The Morning Glory Roll Cloud is a spectacular Meteorological Phenomenon that occurs regularly in the Gulf of Carpentaria, usually in September-October. It does occur elsewhere in the world, but the Gulf is the only place where it can reliably be predicted. It looks like a long cylinder of cloud stretching from one side of the sky to the other, rolling backwards up over itself as it approaches.
The Morning Glory Cloud is a Solitary Wave that forms when onshore breezes blow from opposite sides - the Gulf and Coral Sea - onto Cape York Penninsula. At night, the air cools and collapses, sending a shock wave across the Gulf, and when conditions are favourable - with moist, stable air - cloud forms at the front of this rising wave, dissipating as it rolls down the back of the wave, giving the appearance of a backward-rolling cylinder of cloud moving at about 35 kilometres per hour towards the viewer.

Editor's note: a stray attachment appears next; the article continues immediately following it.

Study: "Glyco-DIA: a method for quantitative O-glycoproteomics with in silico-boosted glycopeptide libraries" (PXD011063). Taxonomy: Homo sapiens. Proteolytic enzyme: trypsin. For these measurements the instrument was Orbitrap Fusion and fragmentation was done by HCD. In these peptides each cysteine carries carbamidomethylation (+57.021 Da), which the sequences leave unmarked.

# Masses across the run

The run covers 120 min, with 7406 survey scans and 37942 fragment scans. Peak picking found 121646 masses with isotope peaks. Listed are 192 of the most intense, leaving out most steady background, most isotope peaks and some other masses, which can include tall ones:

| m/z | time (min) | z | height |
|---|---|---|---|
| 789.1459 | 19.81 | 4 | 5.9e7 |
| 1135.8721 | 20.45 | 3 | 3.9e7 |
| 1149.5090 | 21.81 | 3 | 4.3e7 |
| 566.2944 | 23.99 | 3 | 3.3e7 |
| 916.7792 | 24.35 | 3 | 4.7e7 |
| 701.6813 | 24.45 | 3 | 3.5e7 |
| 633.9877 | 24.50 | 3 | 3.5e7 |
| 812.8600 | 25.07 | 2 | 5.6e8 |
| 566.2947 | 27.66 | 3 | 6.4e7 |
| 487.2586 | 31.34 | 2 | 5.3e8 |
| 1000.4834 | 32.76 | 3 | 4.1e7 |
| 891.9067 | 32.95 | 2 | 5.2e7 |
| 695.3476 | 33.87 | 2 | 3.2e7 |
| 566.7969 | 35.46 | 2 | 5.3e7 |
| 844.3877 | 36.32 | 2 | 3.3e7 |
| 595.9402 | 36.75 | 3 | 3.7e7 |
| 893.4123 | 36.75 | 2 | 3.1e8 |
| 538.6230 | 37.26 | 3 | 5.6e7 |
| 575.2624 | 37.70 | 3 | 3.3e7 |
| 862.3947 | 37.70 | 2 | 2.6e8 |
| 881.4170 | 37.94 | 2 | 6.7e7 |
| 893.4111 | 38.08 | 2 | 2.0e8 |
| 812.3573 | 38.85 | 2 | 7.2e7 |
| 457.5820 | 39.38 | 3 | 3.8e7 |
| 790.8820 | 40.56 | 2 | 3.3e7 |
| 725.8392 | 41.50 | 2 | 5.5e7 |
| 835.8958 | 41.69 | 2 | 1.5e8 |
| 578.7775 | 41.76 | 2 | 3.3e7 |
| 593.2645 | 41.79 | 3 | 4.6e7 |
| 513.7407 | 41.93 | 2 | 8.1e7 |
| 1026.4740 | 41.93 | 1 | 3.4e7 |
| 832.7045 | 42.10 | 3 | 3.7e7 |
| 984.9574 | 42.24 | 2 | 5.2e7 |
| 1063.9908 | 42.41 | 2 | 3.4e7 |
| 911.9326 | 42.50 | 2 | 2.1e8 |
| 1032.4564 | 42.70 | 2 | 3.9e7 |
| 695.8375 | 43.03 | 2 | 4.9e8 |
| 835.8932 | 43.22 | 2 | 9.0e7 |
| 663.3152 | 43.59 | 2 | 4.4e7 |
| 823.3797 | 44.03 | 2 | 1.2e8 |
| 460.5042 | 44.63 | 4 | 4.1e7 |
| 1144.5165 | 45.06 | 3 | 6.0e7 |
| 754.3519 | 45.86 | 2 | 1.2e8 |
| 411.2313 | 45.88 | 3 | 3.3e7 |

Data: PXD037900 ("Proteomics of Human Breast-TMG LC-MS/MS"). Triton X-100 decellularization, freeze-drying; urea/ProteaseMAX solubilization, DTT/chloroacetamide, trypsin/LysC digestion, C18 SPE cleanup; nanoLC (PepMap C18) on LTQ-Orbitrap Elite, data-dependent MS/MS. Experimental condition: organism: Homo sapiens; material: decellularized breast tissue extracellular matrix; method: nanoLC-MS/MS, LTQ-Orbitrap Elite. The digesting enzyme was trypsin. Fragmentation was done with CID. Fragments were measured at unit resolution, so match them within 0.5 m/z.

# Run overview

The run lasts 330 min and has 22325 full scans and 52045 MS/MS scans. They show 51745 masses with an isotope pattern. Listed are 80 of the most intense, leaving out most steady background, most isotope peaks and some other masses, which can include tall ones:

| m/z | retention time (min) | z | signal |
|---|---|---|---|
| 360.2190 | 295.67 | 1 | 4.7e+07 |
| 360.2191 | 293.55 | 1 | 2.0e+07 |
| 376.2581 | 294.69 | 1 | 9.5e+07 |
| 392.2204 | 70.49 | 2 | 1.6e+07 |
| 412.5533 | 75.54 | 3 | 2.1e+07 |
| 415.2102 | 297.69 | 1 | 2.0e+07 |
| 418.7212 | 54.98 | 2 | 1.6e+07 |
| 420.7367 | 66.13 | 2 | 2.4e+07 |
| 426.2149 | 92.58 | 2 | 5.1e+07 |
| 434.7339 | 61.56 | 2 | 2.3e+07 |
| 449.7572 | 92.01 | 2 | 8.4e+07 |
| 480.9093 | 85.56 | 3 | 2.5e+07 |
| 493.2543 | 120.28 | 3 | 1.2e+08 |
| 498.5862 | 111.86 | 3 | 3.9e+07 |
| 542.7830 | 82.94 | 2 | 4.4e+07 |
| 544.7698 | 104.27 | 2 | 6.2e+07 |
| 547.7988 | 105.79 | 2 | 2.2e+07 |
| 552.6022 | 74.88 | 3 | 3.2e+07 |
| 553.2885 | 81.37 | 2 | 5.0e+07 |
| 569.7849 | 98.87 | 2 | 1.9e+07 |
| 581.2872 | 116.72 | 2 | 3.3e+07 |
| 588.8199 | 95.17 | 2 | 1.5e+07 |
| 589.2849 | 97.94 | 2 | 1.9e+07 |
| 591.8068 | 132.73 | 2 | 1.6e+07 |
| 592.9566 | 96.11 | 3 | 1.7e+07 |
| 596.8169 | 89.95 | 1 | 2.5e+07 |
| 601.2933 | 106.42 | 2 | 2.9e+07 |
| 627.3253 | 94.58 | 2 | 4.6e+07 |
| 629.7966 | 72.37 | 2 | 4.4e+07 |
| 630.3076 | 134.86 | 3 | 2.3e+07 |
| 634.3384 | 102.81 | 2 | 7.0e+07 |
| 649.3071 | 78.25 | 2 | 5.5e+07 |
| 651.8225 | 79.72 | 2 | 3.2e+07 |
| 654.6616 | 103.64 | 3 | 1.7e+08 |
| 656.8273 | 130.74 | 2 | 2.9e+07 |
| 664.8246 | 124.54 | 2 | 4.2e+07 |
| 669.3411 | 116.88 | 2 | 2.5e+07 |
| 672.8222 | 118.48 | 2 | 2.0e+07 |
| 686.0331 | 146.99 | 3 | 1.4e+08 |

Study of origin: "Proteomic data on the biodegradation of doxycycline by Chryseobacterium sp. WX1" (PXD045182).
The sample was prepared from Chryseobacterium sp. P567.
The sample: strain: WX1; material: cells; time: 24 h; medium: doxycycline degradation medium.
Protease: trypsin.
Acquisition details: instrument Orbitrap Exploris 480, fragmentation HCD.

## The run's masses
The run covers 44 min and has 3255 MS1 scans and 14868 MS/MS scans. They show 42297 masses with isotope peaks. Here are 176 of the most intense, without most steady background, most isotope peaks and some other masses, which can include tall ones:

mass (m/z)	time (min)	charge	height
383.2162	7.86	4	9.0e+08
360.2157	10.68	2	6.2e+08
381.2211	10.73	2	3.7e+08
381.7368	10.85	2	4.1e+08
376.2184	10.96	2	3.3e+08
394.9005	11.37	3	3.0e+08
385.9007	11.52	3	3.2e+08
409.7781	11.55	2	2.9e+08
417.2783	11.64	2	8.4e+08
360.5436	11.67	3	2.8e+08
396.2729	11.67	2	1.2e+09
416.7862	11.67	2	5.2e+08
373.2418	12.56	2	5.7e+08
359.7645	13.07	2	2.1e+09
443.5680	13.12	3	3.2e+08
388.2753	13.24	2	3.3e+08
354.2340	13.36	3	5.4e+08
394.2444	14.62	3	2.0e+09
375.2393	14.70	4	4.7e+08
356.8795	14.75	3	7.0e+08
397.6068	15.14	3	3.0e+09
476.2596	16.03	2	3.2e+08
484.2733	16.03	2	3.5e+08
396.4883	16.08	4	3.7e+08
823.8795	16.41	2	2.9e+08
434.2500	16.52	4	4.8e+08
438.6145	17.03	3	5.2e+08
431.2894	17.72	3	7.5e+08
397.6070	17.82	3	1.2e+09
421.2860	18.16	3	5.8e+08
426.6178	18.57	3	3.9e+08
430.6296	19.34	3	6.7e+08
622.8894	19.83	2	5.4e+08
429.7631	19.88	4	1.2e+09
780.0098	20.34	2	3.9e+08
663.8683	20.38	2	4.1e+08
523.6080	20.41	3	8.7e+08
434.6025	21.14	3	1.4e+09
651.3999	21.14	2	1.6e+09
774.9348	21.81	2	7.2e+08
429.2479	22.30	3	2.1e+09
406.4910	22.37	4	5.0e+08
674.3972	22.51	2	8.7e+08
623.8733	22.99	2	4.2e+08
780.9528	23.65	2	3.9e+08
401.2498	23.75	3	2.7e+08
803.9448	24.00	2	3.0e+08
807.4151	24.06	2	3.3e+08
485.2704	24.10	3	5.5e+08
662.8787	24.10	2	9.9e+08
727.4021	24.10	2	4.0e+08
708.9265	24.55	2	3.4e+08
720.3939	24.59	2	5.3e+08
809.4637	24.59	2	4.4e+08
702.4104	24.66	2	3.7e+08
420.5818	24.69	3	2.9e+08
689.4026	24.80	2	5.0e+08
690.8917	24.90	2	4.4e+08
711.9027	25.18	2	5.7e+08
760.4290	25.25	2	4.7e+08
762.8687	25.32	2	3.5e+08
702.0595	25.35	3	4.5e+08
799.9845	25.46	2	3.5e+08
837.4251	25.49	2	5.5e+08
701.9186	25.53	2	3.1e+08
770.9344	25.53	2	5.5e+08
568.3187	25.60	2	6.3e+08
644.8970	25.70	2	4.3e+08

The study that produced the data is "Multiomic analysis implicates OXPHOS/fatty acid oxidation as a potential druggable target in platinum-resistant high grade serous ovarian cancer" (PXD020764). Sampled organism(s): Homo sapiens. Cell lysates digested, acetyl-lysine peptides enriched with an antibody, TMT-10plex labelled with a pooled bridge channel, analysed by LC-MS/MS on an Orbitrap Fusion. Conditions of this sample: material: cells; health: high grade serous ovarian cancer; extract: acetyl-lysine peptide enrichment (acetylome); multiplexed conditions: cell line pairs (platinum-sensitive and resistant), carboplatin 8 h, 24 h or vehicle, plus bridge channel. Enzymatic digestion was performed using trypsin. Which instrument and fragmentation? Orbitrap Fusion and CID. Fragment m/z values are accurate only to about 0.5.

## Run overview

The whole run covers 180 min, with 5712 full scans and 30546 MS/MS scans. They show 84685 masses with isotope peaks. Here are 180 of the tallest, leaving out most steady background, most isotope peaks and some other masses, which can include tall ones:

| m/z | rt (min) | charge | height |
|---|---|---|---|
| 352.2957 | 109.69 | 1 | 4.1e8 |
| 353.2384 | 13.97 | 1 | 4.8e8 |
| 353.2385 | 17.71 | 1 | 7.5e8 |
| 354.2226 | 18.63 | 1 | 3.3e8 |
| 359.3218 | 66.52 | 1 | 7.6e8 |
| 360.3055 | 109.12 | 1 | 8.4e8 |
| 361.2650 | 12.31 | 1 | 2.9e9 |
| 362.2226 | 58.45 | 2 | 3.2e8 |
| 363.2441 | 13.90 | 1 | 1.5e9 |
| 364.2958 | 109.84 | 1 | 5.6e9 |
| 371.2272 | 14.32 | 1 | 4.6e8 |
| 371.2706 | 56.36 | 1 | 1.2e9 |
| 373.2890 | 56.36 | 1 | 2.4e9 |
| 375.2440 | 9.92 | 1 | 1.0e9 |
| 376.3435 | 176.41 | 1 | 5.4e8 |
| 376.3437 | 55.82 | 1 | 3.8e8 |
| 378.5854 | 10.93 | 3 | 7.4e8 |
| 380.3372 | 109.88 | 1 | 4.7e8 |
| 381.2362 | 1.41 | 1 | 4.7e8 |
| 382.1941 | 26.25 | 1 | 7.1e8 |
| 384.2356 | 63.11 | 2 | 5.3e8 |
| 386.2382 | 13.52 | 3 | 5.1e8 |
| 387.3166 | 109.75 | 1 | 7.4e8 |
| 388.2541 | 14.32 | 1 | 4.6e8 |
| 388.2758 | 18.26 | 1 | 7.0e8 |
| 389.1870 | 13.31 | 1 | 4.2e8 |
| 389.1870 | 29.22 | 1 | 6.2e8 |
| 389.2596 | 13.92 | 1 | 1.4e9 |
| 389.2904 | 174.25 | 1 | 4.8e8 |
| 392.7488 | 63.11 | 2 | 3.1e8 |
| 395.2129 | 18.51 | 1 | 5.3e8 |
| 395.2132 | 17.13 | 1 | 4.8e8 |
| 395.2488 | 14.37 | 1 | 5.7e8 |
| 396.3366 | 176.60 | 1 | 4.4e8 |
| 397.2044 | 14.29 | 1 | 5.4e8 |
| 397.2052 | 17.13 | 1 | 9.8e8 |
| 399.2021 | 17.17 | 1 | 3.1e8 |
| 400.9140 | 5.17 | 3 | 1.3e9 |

Glider pilots travel to the region from all over the world to 'Surf the Glory' as they can utilise the uplift on the front of the
wave, travelling for hundreds of kilometres, sometimes able to drop off the back of the Primary wave, crossing the
trough and getting enough lift to surf the next one.
Yes, there are sometimes many waves in a 'set', we have seen up to 15 in the sky at one time.
The first glider to surf the Morning Glory was Grob 109 FFN with pilots Russell White and Rob Thompson on board and you can read a compelling account of their flight via the Links below.
In 1995 Alaric Giles surfed the MG in a hang glider. He called it "aeronautical canoeing!"
Other glider pilots say: "It's the largest living thing I've ever been close up to." See the Links below.
Scientists study the MG as it can provide data on every pilot's nightmare - invisible Wind Shear (the wave with its uplift and sudden downdraught is often present without visible cloud). Doug Christie has been studying the Morning Glory for many years and was stunned when he stood on Sweers Island and witnessed a MG from the north, meeting a rare MG from the south, they met overhead, passed through each other and continued on their way, defying the laws of physics.
Each year, Burketown hosts a Morning Glory Festival - with lots of activities planned to entertain visitors while they wait to experience
this elusive and amazing work of Nature...
This year's 2015 Festival will take place on September 25-26.